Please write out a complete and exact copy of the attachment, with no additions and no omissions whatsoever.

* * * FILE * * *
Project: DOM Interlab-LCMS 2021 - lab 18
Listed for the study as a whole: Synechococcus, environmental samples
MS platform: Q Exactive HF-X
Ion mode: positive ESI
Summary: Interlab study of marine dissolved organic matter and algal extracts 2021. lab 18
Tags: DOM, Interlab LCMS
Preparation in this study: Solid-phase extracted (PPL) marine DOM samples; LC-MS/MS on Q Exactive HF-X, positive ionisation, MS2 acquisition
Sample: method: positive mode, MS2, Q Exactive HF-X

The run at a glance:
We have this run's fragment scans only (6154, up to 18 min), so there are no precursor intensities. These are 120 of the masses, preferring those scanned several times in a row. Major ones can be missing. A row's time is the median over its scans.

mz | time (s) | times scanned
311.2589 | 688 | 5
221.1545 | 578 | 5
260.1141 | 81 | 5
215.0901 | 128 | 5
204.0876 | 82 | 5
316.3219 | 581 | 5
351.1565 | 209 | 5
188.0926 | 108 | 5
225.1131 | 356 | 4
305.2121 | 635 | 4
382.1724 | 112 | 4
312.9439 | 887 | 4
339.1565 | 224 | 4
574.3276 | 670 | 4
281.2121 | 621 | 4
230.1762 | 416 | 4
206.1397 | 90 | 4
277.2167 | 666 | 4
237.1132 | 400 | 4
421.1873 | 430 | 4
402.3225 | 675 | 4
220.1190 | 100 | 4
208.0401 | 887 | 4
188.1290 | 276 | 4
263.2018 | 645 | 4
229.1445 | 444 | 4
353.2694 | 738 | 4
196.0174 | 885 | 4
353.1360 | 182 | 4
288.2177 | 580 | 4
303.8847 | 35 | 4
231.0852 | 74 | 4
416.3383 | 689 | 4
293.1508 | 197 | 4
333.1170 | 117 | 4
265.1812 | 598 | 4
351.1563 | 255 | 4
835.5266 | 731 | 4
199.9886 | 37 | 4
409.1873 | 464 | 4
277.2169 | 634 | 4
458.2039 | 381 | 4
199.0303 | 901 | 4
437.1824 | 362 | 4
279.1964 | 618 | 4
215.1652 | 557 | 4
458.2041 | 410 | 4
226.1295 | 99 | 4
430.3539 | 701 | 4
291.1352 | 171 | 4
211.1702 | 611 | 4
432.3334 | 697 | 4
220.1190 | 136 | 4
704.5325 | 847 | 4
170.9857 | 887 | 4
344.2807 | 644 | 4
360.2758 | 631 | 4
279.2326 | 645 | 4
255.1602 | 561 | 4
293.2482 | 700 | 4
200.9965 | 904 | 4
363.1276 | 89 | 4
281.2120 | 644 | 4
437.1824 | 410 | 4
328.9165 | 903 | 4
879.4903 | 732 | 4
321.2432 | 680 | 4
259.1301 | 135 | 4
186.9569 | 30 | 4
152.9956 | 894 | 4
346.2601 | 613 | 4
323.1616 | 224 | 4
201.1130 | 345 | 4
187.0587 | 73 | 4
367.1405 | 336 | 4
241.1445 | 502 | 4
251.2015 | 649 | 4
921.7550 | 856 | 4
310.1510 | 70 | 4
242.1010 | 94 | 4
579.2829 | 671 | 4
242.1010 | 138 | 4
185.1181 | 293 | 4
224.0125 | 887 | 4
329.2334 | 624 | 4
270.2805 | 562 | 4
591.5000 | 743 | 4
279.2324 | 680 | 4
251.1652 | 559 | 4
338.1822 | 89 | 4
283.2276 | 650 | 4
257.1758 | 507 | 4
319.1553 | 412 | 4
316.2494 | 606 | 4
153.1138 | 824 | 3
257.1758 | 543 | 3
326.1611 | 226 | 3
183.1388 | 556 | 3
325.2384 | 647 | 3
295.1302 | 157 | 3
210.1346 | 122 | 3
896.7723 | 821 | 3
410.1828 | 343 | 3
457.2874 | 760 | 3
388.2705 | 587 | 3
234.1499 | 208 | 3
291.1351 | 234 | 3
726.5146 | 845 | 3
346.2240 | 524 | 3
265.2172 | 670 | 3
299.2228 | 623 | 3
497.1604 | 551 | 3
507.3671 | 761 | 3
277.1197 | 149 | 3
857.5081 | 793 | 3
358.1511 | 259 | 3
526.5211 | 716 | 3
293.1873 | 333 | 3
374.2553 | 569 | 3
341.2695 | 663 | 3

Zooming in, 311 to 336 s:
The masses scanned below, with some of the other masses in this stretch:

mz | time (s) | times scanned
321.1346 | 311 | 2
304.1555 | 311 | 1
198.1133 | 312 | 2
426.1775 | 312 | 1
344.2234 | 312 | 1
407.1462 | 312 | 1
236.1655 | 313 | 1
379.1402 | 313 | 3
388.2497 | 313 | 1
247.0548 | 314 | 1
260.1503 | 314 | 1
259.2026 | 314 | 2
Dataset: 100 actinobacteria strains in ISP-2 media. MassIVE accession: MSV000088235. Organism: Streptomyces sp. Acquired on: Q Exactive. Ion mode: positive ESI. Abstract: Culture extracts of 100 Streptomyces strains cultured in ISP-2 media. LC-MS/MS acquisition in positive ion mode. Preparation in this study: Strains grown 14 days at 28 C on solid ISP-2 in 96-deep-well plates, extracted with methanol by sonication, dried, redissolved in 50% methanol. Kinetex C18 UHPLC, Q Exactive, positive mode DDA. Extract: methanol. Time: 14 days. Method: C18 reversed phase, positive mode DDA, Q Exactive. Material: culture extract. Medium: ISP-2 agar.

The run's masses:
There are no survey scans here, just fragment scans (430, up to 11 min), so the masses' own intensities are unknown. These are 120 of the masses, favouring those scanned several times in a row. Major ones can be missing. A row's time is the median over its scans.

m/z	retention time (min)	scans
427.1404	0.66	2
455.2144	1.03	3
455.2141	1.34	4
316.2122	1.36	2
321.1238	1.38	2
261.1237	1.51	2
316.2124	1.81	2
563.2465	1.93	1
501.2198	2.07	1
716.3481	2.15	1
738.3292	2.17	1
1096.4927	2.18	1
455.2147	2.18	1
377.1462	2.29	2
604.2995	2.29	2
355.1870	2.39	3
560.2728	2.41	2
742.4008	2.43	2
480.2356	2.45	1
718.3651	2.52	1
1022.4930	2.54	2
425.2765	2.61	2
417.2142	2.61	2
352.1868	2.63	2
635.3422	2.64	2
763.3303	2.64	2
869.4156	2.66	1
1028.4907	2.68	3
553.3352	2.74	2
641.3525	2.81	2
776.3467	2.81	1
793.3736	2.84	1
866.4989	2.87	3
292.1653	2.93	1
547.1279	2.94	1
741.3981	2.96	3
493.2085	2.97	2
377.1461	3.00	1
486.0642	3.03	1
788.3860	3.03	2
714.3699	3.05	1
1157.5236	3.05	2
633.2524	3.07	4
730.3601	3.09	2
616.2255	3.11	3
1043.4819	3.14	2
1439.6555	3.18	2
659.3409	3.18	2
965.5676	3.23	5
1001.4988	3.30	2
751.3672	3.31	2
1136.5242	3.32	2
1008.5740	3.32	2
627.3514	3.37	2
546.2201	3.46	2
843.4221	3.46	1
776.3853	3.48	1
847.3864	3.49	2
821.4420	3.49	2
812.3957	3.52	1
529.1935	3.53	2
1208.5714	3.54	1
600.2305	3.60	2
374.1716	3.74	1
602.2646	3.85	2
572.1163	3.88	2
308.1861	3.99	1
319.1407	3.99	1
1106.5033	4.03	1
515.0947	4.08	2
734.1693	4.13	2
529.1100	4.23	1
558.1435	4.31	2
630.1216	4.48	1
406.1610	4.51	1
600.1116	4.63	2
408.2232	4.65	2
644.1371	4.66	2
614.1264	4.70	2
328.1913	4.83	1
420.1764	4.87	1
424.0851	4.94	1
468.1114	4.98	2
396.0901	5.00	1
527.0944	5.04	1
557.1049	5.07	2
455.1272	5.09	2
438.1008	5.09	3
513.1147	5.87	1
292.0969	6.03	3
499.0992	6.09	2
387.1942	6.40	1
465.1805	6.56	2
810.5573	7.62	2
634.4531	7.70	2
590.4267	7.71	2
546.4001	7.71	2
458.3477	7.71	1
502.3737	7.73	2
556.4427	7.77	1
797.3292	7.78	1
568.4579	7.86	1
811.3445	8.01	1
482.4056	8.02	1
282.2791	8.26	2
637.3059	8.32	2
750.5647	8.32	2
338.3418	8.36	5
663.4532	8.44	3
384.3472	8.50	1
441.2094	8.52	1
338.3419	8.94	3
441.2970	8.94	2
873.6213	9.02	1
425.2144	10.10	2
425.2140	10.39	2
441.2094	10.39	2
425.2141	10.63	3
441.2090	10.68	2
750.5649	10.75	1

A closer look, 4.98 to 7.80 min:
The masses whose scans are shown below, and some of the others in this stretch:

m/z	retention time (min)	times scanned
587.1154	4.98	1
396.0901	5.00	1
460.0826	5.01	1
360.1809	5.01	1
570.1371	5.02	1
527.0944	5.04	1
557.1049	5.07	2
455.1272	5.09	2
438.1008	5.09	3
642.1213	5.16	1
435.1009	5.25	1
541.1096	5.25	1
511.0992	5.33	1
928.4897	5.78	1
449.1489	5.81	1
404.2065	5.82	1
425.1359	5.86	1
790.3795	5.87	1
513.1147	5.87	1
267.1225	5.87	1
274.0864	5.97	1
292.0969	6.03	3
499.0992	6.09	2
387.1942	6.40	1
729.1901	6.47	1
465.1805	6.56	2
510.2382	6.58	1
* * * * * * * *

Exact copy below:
Project: DOM Interlab-LCMS 2021 - lab 18
Listed for the study as a whole: Synechococcus, environmental samples
MS platform: Q Exactive HF-X
Ion mode: positive ESI
Summary: Interlab study of marine dissolved organic matter and algal extracts 2021. lab 18
Tags: DOM, Interlab LCMS
Preparation in this study: Solid-phase extracted (PPL) marine DOM samples; LC-MS/MS on Q Exactive HF-X, positive ionisation, MS2 acquisition
Sample: method: positive mode, MS2, Q Exactive HF-X

The run at a glance:
We have this run's fragment scans only (6154, up to 18 min), so there are no precursor intensities. These are 120 of the masses, preferring those scanned several times in a row. Major ones can be missing. A row's time is the median over its scans.

mz | time (s) | times scanned
311.2589 | 688 | 5
221.1545 | 578 | 5
260.1141 | 81 | 5
215.0901 | 128 | 5
204.0876 | 82 | 5
316.3219 | 581 | 5
351.1565 | 209 | 5
188.0926 | 108 | 5
225.1131 | 356 | 4
305.2121 | 635 | 4
382.1724 | 112 | 4
312.9439 | 887 | 4
339.1565 | 224 | 4
574.3276 | 670 | 4
281.2121 | 621 | 4
230.1762 | 416 | 4
206.1397 | 90 | 4
277.2167 | 666 | 4
237.1132 | 400 | 4
421.1873 | 430 | 4
402.3225 | 675 | 4
220.1190 | 100 | 4
208.0401 | 887 | 4
188.1290 | 276 | 4
263.2018 | 645 | 4
229.1445 | 444 | 4
353.2694 | 738 | 4
196.0174 | 885 | 4
353.1360 | 182 | 4
288.2177 | 580 | 4
303.8847 | 35 | 4
231.0852 | 74 | 4
416.3383 | 689 | 4
293.1508 | 197 | 4
333.1170 | 117 | 4
265.1812 | 598 | 4
351.1563 | 255 | 4
835.5266 | 731 | 4
199.9886 | 37 | 4
409.1873 | 464 | 4
277.2169 | 634 | 4
458.2039 | 381 | 4
199.0303 | 901 | 4
437.1824 | 362 | 4
279.1964 | 618 | 4
215.1652 | 557 | 4
458.2041 | 410 | 4
226.1295 | 99 | 4
430.3539 | 701 | 4
291.1352 | 171 | 4
211.1702 | 611 | 4
432.3334 | 697 | 4
220.1190 | 136 | 4
704.5325 | 847 | 4
170.9857 | 887 | 4
344.2807 | 644 | 4
360.2758 | 631 | 4
279.2326 | 645 | 4
255.1602 | 561 | 4
293.2482 | 700 | 4
200.9965 | 904 | 4
363.1276 | 89 | 4
281.2120 | 644 | 4
437.1824 | 410 | 4
328.9165 | 903 | 4
879.4903 | 732 | 4
321.2432 | 680 | 4
259.1301 | 135 | 4
186.9569 | 30 | 4
152.9956 | 894 | 4
346.2601 | 613 | 4
323.1616 | 224 | 4
201.1130 | 345 | 4
187.0587 | 73 | 4
367.1405 | 336 | 4
241.1445 | 502 | 4
251.2015 | 649 | 4
921.7550 | 856 | 4
310.1510 | 70 | 4
242.1010 | 94 | 4
579.2829 | 671 | 4
242.1010 | 138 | 4
185.1181 | 293 | 4
224.0125 | 887 | 4
329.2334 | 624 | 4
270.2805 | 562 | 4
591.5000 | 743 | 4
279.2324 | 680 | 4
251.1652 | 559 | 4
338.1822 | 89 | 4
283.2276 | 650 | 4
257.1758 | 507 | 4
319.1553 | 412 | 4
316.2494 | 606 | 4
153.1138 | 824 | 3
257.1758 | 543 | 3
326.1611 | 226 | 3
183.1388 | 556 | 3
325.2384 | 647 | 3
295.1302 | 157 | 3
210.1346 | 122 | 3
896.7723 | 821 | 3
410.1828 | 343 | 3
457.2874 | 760 | 3
388.2705 | 587 | 3
234.1499 | 208 | 3
291.1351 | 234 | 3
726.5146 | 845 | 3
346.2240 | 524 | 3
265.2172 | 670 | 3
299.2228 | 623 | 3
497.1604 | 551 | 3
507.3671 | 761 | 3
277.1197 | 149 | 3
857.5081 | 793 | 3
358.1511 | 259 | 3
526.5211 | 716 | 3
293.1873 | 333 | 3
374.2553 | 569 | 3
341.2695 | 663 | 3

Zooming in, 311 to 336 s:
The masses scanned below, with some of the other masses in this stretch:

mz | time (s) | times scanned
321.1346 | 311 | 2
304.1555 | 311 | 1
198.1133 | 312 | 2
426.1775 | 312 | 1
344.2234 | 312 | 1
407.1462 | 312 | 1
236.1655 | 313 | 1
379.1402 | 313 | 3
388.2497 | 313 | 1
247.0548 | 314 | 1
260.1503 | 314 | 1
259.2026 | 314 | 2
Dataset: 100 actinobacteria strains in ISP-2 media. MassIVE accession: MSV000088235. Organism: Streptomyces sp. Acquired on: Q Exactive. Ion mode: positive ESI. Abstract: Culture extracts of 100 Streptomyces strains cultured in ISP-2 media. LC-MS/MS acquisition in positive ion mode. Preparation in this study: Strains grown 14 days at 28 C on solid ISP-2 in 96-deep-well plates, extracted with methanol by sonication, dried, redissolved in 50% methanol. Kinetex C18 UHPLC, Q Exactive, positive mode DDA. Extract: methanol. Time: 14 days. Method: C18 reversed phase, positive mode DDA, Q Exactive. Material: culture extract. Medium: ISP-2 agar.

The run's masses:
There are no survey scans here, just fragment scans (430, up to 11 min), so the masses' own intensities are unknown. These are 120 of the masses, favouring those scanned several times in a row. Major ones can be missing. A row's time is the median over its scans.

m/z	retention time (min)	scans
427.1404	0.66	2
455.2144	1.03	3
455.2141	1.34	4
316.2122	1.36	2
321.1238	1.38	2
261.1237	1.51	2
316.2124	1.81	2
563.2465	1.93	1
501.2198	2.07	1
716.3481	2.15	1
738.3292	2.17	1
1096.4927	2.18	1
455.2147	2.18	1
377.1462	2.29	2
604.2995	2.29	2
355.1870	2.39	3
560.2728	2.41	2
742.4008	2.43	2
480.2356	2.45	1
718.3651	2.52	1
1022.4930	2.54	2
425.2765	2.61	2
417.2142	2.61	2
352.1868	2.63	2
635.3422	2.64	2
763.3303	2.64	2
869.4156	2.66	1
1028.4907	2.68	3
553.3352	2.74	2
641.3525	2.81	2
776.3467	2.81	1
793.3736	2.84	1
866.4989	2.87	3
292.1653	2.93	1
547.1279	2.94	1
741.3981	2.96	3
493.2085	2.97	2
377.1461	3.00	1
486.0642	3.03	1
788.3860	3.03	2
714.3699	3.05	1
1157.5236	3.05	2
633.2524	3.07	4
730.3601	3.09	2
616.2255	3.11	3
1043.4819	3.14	2
1439.6555	3.18	2
659.3409	3.18	2
965.5676	3.23	5
1001.4988	3.30	2
751.3672	3.31	2
1136.5242	3.32	2
1008.5740	3.32	2
627.3514	3.37	2
546.2201	3.46	2
843.4221	3.46	1
776.3853	3.48	1
847.3864	3.49	2
821.4420	3.49	2
812.3957	3.52	1
529.1935	3.53	2
1208.5714	3.54	1
600.2305	3.60	2
374.1716	3.74	1
602.2646	3.85	2
572.1163	3.88	2
308.1861	3.99	1
319.1407	3.99	1
1106.5033	4.03	1
515.0947	4.08	2
734.1693	4.13	2
529.1100	4.23	1
558.1435	4.31	2
630.1216	4.48	1
406.1610	4.51	1
600.1116	4.63	2
408.2232	4.65	2
644.1371	4.66	2
614.1264	4.70	2
328.1913	4.83	1
420.1764	4.87	1
424.0851	4.94	1
468.1114	4.98	2
396.0901	5.00	1
527.0944	5.04	1
557.1049	5.07	2
455.1272	5.09	2
438.1008	5.09	3
513.1147	5.87	1
292.0969	6.03	3
499.0992	6.09	2
387.1942	6.40	1
465.1805	6.56	2
810.5573	7.62	2
634.4531	7.70	2
590.4267	7.71	2
546.4001	7.71	2
458.3477	7.71	1
502.3737	7.73	2
556.4427	7.77	1
797.3292	7.78	1
568.4579	7.86	1
811.3445	8.01	1
482.4056	8.02	1
282.2791	8.26	2
637.3059	8.32	2
750.5647	8.32	2
338.3418	8.36	5
663.4532	8.44	3
384.3472	8.50	1
441.2094	8.52	1
338.3419	8.94	3
441.2970	8.94	2
873.6213	9.02	1
425.2144	10.10	2
425.2140	10.39	2
441.2094	10.39	2
425.2141	10.63	3
441.2090	10.68	2
750.5649	10.75	1

A closer look, 4.98 to 7.80 min:
The masses whose scans are shown below, and some of the others in this stretch:

m/z	retention time (min)	times scanned
587.1154	4.98	1
396.0901	5.00	1
460.0826	5.01	1
360.1809	5.01	1
570.1371	5.02	1
527.0944	5.04	1
557.1049	5.07	2
455.1272	5.09	2
438.1008	5.09	3
642.1213	5.16	1
435.1009	5.25	1
541.1096	5.25	1
511.0992	5.33	1
928.4897	5.78	1
449.1489	5.81	1
404.2065	5.82	1
425.1359	5.86	1
790.3795	5.87	1
513.1147	5.87	1
267.1225	5.87	1
274.0864	5.97	1
292.0969	6.03	3
499.0992	6.09	2
387.1942	6.40	1
729.1901	6.47	1
465.1805	6.56	2
510.2382	6.58	1